“God, sorry, of course,” she laughed breathlessly, stepping towards him and reaching up to untie the cloth that had been hastily secured around his mouth. As she did, she couldn’t help but notice a familiar notch had been taken out of his left ear.
He was an ally.
“Ah, thanks,” he sighed as the cloth fell away and Corra moved on to untie his wrists. “Can’t tell you how uncomfortable that was.” The rope too dropped to the ground and the man stretched out his arms in wonder. “That too.”
Corra eyed him skeptically. “So those guys,” she prompted, lifting her brows. “Ally hunters?”
He made a clicking noise with his tongue and pointed his index finger at her. “You got it.” He glanced at the metal door a little nervously. “They’ve been chasing me for weeks. I thought it was over when they caught me today finally. But then you showed up and distracted them and–” He laughed a little wildly. “I guess I’m free for another day. Thanks for that, by the way.” He smiled, but it vanished quickly as he added, “And sorry.”
Corra shrugged. “Not your fault,” she assured him, but then cast him a glare. “Unless you told them about me.”
He shook his hands in front of him. “No no! Wasn’t me. That lot’s just extra good at spotting notches from a distance.” He pointed to his ear and then shoved his hand towards her. “I’m Cailean by the way. Cai, if ya please.”
“Corra,” she introduced, taking the hand and shaking it.
“So where’d you escape from then?” he asked, without skipping a beat, catching Corra off-guard. No one had asked her that since–well, ever. Who she belonged to, she got a lot. Where her owner was, sure. But where she’d escaped from? She’d never met another free ally before. ‘Escape’ wasn’t part of ally vocabulary.
“Uh, nowhere,” she muttered uncomfortably, completely lost on how to answer.
But Cai just cracked a smile. “Oh come on, you can tell me, I swear I won’t sell you out. Us Frees look out for one another y’know?”
“No, really,” Corra insisted. “I didn’t escape from anywhere. I was bought and the man who bought me let me go.” Cai blinked at her as though he didn’t understand, but Corra was more interested in something else. “Wait, did you say ‘Frees’? As in…there are more of you?”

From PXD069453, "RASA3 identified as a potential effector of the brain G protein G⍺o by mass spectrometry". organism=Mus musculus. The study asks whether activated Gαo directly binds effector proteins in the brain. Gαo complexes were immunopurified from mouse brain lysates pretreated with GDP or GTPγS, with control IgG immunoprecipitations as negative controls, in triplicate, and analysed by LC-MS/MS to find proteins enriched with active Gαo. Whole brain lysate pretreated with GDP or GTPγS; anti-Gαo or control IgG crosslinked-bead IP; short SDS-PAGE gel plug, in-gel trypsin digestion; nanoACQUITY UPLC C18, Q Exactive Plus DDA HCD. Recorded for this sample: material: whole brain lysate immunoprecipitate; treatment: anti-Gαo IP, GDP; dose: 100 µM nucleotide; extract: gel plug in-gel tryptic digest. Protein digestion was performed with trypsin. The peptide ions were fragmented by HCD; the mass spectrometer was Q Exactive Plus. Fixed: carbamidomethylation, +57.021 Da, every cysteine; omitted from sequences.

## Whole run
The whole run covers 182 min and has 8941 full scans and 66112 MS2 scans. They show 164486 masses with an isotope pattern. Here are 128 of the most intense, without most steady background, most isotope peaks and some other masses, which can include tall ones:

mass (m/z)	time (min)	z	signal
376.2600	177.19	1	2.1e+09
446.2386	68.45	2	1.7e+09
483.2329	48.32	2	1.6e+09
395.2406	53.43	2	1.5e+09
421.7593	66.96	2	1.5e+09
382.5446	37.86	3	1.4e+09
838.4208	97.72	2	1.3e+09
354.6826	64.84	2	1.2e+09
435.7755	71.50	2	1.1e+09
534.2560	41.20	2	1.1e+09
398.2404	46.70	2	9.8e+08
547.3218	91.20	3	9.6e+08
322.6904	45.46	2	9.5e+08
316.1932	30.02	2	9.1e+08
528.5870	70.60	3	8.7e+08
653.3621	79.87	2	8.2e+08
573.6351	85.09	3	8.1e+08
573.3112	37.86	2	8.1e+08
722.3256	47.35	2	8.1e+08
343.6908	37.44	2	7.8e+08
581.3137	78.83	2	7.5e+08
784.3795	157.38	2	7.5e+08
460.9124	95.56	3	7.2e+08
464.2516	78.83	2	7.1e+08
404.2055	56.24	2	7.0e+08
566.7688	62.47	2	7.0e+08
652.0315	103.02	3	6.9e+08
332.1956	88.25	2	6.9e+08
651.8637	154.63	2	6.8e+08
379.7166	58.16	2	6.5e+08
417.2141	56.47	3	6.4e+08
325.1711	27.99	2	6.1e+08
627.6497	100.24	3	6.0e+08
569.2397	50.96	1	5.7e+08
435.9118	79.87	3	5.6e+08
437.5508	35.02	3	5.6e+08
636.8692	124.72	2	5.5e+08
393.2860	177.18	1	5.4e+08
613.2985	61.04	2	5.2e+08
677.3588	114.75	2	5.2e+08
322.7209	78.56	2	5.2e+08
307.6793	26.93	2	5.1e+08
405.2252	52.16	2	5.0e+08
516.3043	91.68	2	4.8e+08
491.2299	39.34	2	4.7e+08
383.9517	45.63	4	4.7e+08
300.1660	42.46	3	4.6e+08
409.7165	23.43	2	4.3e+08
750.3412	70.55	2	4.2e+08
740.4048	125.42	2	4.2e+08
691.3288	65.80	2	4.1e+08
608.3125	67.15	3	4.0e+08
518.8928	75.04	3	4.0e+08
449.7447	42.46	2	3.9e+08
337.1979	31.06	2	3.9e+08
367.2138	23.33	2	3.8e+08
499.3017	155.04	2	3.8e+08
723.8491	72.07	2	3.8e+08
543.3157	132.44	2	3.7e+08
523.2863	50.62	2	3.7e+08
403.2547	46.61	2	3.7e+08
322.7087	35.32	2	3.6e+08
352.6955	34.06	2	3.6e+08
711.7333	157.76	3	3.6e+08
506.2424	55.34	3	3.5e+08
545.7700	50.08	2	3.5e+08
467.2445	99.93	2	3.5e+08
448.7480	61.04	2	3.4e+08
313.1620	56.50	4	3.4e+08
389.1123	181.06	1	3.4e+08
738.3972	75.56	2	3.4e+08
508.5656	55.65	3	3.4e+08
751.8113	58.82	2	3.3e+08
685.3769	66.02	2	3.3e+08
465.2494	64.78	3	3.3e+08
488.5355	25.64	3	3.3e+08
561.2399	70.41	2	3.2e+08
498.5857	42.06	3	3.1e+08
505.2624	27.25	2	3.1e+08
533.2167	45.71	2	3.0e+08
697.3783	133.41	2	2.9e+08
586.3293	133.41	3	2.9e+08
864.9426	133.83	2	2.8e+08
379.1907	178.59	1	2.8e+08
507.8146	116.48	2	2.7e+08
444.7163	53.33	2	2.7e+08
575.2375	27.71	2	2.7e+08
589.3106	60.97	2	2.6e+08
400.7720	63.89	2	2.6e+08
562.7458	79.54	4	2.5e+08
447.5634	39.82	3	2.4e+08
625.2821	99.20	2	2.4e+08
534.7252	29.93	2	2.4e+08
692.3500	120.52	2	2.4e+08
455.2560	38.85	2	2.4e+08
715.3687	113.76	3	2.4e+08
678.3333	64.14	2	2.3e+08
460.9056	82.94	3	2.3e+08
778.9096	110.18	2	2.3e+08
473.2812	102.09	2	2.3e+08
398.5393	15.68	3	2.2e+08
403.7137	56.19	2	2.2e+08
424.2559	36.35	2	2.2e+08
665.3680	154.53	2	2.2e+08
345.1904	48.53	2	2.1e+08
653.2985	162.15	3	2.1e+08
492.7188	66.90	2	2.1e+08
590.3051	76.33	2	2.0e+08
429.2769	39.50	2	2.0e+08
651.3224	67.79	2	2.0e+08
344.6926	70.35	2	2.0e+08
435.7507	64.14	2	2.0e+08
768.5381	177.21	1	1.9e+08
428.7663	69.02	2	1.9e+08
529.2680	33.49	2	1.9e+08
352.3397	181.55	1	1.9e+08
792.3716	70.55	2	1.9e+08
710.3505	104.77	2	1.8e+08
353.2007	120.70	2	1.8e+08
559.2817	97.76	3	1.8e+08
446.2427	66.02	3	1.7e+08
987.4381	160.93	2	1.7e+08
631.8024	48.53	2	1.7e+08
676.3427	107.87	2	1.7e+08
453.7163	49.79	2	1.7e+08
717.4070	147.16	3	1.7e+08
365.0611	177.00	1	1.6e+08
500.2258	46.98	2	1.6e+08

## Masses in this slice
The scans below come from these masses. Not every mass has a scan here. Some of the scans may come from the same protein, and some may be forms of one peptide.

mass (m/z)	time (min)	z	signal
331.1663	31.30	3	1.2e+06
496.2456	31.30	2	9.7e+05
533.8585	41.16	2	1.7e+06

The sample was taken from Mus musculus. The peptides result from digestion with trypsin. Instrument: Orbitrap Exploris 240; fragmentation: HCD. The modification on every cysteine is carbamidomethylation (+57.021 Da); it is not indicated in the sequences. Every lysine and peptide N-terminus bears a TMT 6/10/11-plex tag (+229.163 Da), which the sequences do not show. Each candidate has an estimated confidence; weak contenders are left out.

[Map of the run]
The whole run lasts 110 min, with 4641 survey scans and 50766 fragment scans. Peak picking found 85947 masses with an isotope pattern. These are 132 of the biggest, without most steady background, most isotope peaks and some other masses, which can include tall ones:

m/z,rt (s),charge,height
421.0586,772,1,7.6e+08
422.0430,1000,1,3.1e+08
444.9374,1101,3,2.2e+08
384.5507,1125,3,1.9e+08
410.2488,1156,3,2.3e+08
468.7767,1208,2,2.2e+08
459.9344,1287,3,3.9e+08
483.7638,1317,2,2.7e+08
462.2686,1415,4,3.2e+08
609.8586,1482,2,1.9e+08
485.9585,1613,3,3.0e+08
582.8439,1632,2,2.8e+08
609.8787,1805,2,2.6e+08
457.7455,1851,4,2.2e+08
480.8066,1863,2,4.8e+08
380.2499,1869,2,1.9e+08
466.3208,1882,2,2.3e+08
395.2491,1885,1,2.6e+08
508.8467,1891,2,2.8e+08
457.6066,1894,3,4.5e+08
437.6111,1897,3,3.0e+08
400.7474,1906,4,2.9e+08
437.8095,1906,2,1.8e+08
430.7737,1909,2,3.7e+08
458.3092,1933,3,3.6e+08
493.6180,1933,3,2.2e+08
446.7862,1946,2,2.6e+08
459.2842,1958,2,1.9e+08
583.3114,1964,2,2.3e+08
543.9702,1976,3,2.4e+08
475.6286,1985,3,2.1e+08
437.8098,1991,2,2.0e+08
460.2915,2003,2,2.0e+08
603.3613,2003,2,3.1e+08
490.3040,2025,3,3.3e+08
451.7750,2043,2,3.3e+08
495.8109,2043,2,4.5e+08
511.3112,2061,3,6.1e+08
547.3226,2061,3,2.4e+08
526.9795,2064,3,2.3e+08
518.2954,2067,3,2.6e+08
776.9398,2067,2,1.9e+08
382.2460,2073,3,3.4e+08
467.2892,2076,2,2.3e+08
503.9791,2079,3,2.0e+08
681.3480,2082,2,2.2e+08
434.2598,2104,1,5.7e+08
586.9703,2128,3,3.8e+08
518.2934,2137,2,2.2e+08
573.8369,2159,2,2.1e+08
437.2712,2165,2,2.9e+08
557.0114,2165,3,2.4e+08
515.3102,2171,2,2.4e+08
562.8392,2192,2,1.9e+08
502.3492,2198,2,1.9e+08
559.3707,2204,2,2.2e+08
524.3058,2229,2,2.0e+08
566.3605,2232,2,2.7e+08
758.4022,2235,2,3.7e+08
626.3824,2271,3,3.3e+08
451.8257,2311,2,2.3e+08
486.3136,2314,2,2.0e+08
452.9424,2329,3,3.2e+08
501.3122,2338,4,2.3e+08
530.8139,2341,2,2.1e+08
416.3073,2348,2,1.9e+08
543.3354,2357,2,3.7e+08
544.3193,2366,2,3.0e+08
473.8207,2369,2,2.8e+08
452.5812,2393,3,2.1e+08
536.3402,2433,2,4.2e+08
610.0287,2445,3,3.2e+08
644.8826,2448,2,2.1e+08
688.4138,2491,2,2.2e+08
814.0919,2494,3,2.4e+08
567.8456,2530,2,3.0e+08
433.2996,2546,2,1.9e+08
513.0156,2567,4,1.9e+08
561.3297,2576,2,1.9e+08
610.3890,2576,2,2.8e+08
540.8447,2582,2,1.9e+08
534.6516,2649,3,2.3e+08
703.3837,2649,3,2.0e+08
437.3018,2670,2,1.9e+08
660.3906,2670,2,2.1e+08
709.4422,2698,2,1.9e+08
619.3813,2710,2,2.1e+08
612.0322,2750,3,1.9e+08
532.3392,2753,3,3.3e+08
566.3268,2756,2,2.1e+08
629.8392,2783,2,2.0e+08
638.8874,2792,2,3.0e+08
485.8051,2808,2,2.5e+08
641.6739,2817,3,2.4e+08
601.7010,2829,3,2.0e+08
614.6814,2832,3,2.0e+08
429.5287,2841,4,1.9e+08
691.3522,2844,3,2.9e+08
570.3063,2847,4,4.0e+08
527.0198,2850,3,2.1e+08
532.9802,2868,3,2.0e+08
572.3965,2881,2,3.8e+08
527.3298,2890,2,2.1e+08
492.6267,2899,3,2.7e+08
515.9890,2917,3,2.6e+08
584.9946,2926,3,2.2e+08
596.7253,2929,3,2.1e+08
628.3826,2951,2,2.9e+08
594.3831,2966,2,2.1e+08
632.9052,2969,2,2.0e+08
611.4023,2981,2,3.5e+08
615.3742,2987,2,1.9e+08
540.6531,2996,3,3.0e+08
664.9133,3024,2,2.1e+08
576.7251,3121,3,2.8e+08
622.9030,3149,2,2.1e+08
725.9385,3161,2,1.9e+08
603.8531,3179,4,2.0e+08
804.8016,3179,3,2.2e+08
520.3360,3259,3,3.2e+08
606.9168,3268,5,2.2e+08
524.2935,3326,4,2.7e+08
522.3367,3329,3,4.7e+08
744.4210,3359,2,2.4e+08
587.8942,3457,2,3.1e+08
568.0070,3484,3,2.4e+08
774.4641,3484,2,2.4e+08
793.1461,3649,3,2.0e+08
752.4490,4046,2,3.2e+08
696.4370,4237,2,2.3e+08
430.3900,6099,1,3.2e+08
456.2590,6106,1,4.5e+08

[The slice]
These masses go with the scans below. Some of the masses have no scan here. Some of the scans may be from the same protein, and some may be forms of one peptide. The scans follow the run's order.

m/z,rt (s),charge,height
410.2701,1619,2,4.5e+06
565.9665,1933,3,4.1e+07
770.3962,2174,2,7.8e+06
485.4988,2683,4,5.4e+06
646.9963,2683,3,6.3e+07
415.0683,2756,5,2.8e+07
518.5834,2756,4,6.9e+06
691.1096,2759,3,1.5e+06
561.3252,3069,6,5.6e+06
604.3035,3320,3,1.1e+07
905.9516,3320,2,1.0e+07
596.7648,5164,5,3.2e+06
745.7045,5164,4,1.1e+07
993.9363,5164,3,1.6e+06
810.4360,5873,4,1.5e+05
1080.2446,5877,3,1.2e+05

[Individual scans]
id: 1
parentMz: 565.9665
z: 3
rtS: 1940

“More of me? No. I’m one of a kind.” He grinned stupidly and she couldn’t help but laugh. “More Frees though? Yeah, more and more of us each day. I’m part of the Conduit.” He must have sensed her confusion because he went on, “You haven’t heard of it? It’s a huge movement of Frees to break away Un-Frees from their owners. It was started by the First Free. She and her followers escaped their trade compound in the chaos after Solon Goddora was killed and have been helping others get out ever since.”
Corra couldn’t believe her ears. Goddora? Her mouth fell open. “No fucking way…”
Cai faltered, raising his brows at her. “What?”
“Nothing,” she insisted, internally vowing to tell Leta about this later. What would she think knowing she’d played a part in starting a ‘huge movement’ to free allies? “Who’s the First Free? What’s her name?”
Cai faltered again. “Eh, I’m not actually sure.”
“Oh, well…how does the Conduit do it? How do they free allies?”
He grimaced. “Eh, not really sure about that either.”
Corra frowned and crossed her arms over her chest. “I thought you said you were part of it.”
He provided her a sheepish smile. “Right, well…Not exactly.” When she just stared at him, unimpressed, he added, “Not yet anyway. See I only just escaped myself and most of that time has been spent avoiding hunters. So yeah. Going to be part of it? Absolutely. Spend the rest of my life helping others be free? That’s the plan. Actually part of it right now?” He shrugged. “Not quite.”